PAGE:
“It’s just an awesome way for kids to develop a different side of themselves that they don’t often do,” Johnsen said. “When I sit in an auditorium full of parents and watch a 13-year-old standing on the stage, in a spotlight, doing a solo – it’s just amazing, the poise and confidence they have.” 

The third signature program is their “next generation” science standards. 

“If I have a vision, it’s to continue strengthening those things,” he said.

Johnsen explained further: “Whichever way that kids want to go in life, they are going to need to be critical thinkers, they are going to need to be adaptable, they are going to need to be good communicators – these are the kinds of things we are trying to build into our day-to-day instruction.”

Every district has its specific challenges. Johnsen sees some of his most challenging issues coming from the state level and the ongoing budget problems.

“Our revenue is not keeping pace with the costs that we have,” he said. “But we have a lot of creativity and innovation in our district. We’re always trying to figure out how to get a dollar’s worth of impact out of fifty cents.”

School safety is also a challenge, one carried in the daily headlines and on the minds of parents and students across the country.  Every school site and district department has a safety plan, which is required by law. In light of current events, LUSD is working with the Sheriff’s Department and Lakeside Fire to review those plans and update them if and where necessary. This will involve site checks to evaluate security to identify possible weaknesses and improvements that might be needed. Staff will continue to receive training for active shooter events and threat assessments.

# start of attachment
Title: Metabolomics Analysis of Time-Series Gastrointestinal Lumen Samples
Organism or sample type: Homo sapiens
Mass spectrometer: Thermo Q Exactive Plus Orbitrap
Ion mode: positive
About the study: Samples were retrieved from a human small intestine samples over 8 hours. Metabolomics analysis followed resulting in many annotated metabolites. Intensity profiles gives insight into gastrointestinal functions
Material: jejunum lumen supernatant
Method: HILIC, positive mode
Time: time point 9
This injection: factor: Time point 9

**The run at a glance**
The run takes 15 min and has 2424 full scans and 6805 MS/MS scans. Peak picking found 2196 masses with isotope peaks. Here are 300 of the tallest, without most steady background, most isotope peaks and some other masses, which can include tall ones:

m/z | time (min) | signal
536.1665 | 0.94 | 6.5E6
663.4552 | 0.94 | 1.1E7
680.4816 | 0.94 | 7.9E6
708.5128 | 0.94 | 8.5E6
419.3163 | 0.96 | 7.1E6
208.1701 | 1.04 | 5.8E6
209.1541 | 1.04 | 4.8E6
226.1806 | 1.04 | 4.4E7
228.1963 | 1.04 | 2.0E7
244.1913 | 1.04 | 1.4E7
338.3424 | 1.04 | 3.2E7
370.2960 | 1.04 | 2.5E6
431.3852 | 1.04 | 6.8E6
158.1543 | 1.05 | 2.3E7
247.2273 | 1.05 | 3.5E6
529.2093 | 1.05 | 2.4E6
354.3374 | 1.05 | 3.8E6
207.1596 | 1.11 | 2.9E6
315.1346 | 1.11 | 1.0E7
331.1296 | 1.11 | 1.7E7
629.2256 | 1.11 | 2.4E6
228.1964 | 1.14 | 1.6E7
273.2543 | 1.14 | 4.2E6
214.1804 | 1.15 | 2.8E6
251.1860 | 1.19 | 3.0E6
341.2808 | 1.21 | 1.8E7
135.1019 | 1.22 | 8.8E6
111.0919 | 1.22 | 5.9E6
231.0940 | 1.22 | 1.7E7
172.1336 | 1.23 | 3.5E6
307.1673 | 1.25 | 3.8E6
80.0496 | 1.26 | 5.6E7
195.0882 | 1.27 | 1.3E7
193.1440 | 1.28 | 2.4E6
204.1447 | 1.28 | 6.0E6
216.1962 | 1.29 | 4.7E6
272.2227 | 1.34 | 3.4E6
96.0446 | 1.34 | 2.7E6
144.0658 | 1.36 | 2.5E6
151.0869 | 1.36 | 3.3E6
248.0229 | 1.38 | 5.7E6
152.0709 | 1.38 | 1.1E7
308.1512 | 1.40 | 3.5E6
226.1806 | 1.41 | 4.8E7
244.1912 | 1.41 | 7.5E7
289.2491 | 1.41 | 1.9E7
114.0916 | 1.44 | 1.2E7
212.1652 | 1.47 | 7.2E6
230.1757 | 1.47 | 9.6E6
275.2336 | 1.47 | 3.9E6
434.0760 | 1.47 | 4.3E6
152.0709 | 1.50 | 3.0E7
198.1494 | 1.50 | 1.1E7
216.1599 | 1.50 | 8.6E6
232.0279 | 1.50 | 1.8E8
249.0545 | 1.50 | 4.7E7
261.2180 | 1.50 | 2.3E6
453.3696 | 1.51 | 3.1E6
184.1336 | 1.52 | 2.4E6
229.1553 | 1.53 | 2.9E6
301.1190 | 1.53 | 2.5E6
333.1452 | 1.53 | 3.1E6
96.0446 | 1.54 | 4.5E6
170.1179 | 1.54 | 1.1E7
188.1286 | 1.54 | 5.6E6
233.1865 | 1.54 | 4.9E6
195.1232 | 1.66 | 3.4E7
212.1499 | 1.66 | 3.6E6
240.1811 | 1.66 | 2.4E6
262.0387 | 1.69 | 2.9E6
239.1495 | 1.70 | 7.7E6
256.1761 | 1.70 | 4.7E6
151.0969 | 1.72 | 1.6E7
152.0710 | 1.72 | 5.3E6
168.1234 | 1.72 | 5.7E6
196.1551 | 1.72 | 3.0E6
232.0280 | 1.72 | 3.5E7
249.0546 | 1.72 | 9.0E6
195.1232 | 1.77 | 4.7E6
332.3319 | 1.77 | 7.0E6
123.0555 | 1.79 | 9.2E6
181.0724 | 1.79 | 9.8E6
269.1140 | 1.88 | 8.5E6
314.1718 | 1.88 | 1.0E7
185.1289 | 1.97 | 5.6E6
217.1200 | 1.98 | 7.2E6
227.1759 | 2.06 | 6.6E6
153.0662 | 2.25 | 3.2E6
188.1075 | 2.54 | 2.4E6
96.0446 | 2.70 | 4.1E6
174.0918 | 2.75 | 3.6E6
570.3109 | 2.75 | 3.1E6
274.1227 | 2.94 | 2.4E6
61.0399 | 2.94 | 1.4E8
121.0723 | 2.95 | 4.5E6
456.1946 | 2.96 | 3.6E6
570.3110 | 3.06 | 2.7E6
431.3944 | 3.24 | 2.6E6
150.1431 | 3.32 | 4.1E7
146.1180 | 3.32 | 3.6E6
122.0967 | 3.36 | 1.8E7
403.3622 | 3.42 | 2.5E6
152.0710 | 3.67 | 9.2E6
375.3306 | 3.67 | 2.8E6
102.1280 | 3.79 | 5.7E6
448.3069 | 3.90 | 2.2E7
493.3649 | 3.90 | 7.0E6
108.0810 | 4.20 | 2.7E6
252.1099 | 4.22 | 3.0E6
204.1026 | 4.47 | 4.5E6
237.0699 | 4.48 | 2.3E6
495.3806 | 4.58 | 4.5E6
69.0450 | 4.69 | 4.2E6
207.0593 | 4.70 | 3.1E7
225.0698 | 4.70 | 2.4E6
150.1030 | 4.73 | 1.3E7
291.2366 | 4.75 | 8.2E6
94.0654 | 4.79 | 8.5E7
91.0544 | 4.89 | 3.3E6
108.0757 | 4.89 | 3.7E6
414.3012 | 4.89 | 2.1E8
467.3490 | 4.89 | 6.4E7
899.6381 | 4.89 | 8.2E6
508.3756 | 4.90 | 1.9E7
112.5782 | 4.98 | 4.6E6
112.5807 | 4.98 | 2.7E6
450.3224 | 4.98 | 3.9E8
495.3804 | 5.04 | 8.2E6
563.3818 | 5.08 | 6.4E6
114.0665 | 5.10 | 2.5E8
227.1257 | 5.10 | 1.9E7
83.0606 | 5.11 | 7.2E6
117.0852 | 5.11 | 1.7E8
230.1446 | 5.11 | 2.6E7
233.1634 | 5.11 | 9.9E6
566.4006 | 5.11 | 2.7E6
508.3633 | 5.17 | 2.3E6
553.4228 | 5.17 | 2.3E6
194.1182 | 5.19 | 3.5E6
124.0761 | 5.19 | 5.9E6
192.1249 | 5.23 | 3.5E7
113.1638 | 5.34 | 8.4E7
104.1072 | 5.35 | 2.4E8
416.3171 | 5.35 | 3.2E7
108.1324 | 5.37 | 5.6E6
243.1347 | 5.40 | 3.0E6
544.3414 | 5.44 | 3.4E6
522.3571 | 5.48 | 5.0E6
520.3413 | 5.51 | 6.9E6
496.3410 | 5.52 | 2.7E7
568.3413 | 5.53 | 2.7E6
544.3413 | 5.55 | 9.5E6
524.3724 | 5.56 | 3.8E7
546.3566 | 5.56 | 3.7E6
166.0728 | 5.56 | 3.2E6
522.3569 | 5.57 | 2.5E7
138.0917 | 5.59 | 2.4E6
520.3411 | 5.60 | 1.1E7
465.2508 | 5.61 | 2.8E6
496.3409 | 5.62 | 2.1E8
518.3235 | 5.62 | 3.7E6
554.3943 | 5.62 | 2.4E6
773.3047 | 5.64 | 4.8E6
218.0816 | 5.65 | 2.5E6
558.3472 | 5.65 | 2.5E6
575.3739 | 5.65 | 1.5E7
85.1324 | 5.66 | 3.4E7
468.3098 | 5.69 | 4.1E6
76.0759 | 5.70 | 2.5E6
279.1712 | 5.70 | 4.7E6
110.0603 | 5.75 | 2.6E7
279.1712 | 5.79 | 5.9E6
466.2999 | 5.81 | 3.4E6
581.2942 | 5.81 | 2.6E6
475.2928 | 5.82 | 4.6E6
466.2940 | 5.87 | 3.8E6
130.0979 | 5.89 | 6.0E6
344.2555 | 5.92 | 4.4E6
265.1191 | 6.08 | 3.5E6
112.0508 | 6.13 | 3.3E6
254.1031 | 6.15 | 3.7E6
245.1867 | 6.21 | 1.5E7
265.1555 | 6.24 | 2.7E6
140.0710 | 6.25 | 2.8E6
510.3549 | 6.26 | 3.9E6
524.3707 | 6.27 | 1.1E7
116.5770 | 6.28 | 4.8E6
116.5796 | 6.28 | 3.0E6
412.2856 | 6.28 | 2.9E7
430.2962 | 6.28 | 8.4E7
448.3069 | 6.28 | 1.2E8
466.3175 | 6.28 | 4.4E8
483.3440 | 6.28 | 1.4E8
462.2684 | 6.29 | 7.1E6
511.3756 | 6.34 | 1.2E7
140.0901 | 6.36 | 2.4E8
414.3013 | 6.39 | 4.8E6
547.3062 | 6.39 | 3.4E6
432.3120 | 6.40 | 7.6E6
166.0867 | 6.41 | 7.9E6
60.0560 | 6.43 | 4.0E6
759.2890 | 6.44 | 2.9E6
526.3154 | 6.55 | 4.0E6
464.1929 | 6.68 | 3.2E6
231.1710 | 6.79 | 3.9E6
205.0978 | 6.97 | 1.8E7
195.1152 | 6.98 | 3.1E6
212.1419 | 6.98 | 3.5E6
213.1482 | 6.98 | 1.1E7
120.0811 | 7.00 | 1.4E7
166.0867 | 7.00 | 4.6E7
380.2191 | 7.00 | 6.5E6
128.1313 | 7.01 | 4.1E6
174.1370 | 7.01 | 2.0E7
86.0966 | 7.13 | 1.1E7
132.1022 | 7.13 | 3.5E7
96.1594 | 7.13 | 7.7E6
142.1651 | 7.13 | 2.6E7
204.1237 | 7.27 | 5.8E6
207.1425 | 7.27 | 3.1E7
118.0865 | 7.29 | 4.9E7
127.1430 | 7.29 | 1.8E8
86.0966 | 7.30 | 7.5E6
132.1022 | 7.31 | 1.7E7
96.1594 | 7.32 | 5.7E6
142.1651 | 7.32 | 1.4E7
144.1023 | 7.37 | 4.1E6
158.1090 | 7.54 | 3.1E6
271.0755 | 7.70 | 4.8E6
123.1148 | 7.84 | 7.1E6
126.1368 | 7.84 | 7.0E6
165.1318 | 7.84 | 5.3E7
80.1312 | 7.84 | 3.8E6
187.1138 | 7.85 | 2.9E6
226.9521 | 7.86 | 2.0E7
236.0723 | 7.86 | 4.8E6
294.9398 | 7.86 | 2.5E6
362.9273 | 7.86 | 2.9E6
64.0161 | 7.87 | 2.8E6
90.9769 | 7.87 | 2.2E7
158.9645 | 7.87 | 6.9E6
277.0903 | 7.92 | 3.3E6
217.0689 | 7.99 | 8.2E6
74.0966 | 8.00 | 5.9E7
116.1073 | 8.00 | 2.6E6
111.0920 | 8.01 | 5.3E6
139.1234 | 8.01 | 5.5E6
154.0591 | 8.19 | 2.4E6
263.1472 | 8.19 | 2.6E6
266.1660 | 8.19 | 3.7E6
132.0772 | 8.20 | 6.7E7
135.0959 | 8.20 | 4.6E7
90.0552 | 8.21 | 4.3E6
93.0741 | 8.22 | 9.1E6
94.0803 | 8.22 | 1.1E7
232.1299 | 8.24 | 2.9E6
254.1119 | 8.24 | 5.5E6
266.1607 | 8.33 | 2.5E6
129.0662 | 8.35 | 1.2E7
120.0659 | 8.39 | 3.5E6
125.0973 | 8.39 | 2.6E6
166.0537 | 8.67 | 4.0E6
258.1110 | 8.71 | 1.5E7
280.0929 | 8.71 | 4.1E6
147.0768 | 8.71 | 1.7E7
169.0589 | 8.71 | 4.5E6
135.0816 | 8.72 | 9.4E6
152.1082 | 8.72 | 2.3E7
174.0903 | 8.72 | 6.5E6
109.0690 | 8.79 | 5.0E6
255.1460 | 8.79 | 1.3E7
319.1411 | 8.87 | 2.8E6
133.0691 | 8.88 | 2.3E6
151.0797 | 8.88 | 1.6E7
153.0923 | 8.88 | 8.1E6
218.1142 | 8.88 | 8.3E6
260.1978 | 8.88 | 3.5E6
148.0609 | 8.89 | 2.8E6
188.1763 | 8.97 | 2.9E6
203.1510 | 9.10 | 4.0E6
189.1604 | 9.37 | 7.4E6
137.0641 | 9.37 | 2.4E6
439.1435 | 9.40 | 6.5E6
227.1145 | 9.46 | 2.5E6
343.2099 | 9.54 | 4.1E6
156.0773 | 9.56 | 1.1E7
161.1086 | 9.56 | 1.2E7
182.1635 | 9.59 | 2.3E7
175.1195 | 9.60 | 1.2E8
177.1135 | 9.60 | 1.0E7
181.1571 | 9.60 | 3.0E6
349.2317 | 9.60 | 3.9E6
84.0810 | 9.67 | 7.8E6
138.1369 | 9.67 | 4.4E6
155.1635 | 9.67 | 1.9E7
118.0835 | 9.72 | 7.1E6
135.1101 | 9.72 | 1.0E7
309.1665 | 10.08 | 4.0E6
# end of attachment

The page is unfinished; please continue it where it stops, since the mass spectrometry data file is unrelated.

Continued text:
“We have protocols and policies in place to deal with threat assessment,” he said. “We have trained personnel on every single school site to do threat assessment. They work closely with the Sheriff’s Department when it’s considered more serious. We have Board policy and education codes to apply for discipline if we have students who are going to make threats. The Sheriff’s Department is very responsive and they are really good partners.”

Lakeside is a unique community in a lot of ways. Lakeside parents are very proud of their schools and their district. They, too, are hands-on and they pay attention. Johnsen said he knows this from personal experience and embraces it. “That’s one of the things that makes our district so strong – there’s so much community support.”

Johnsen said he considers himself very hands-on as well. He is already a regular sight in the community, but more even so on his school campuses – “That’s where I love to spend my time,” he said.

 “We really appreciate the support we’ve always felt from our community,” said Johnsen. “I want folks to know it’s my firm belief that the public schools belong to the public, so we’re here to serve the families and our kids. We also recognize the center of our entire system is the classroom – that’s the whole reason we’re here – so everything we do is to support a student’s good quality day-to-day instruction in the classroom. We do see ourselves as a real integral part of the community.”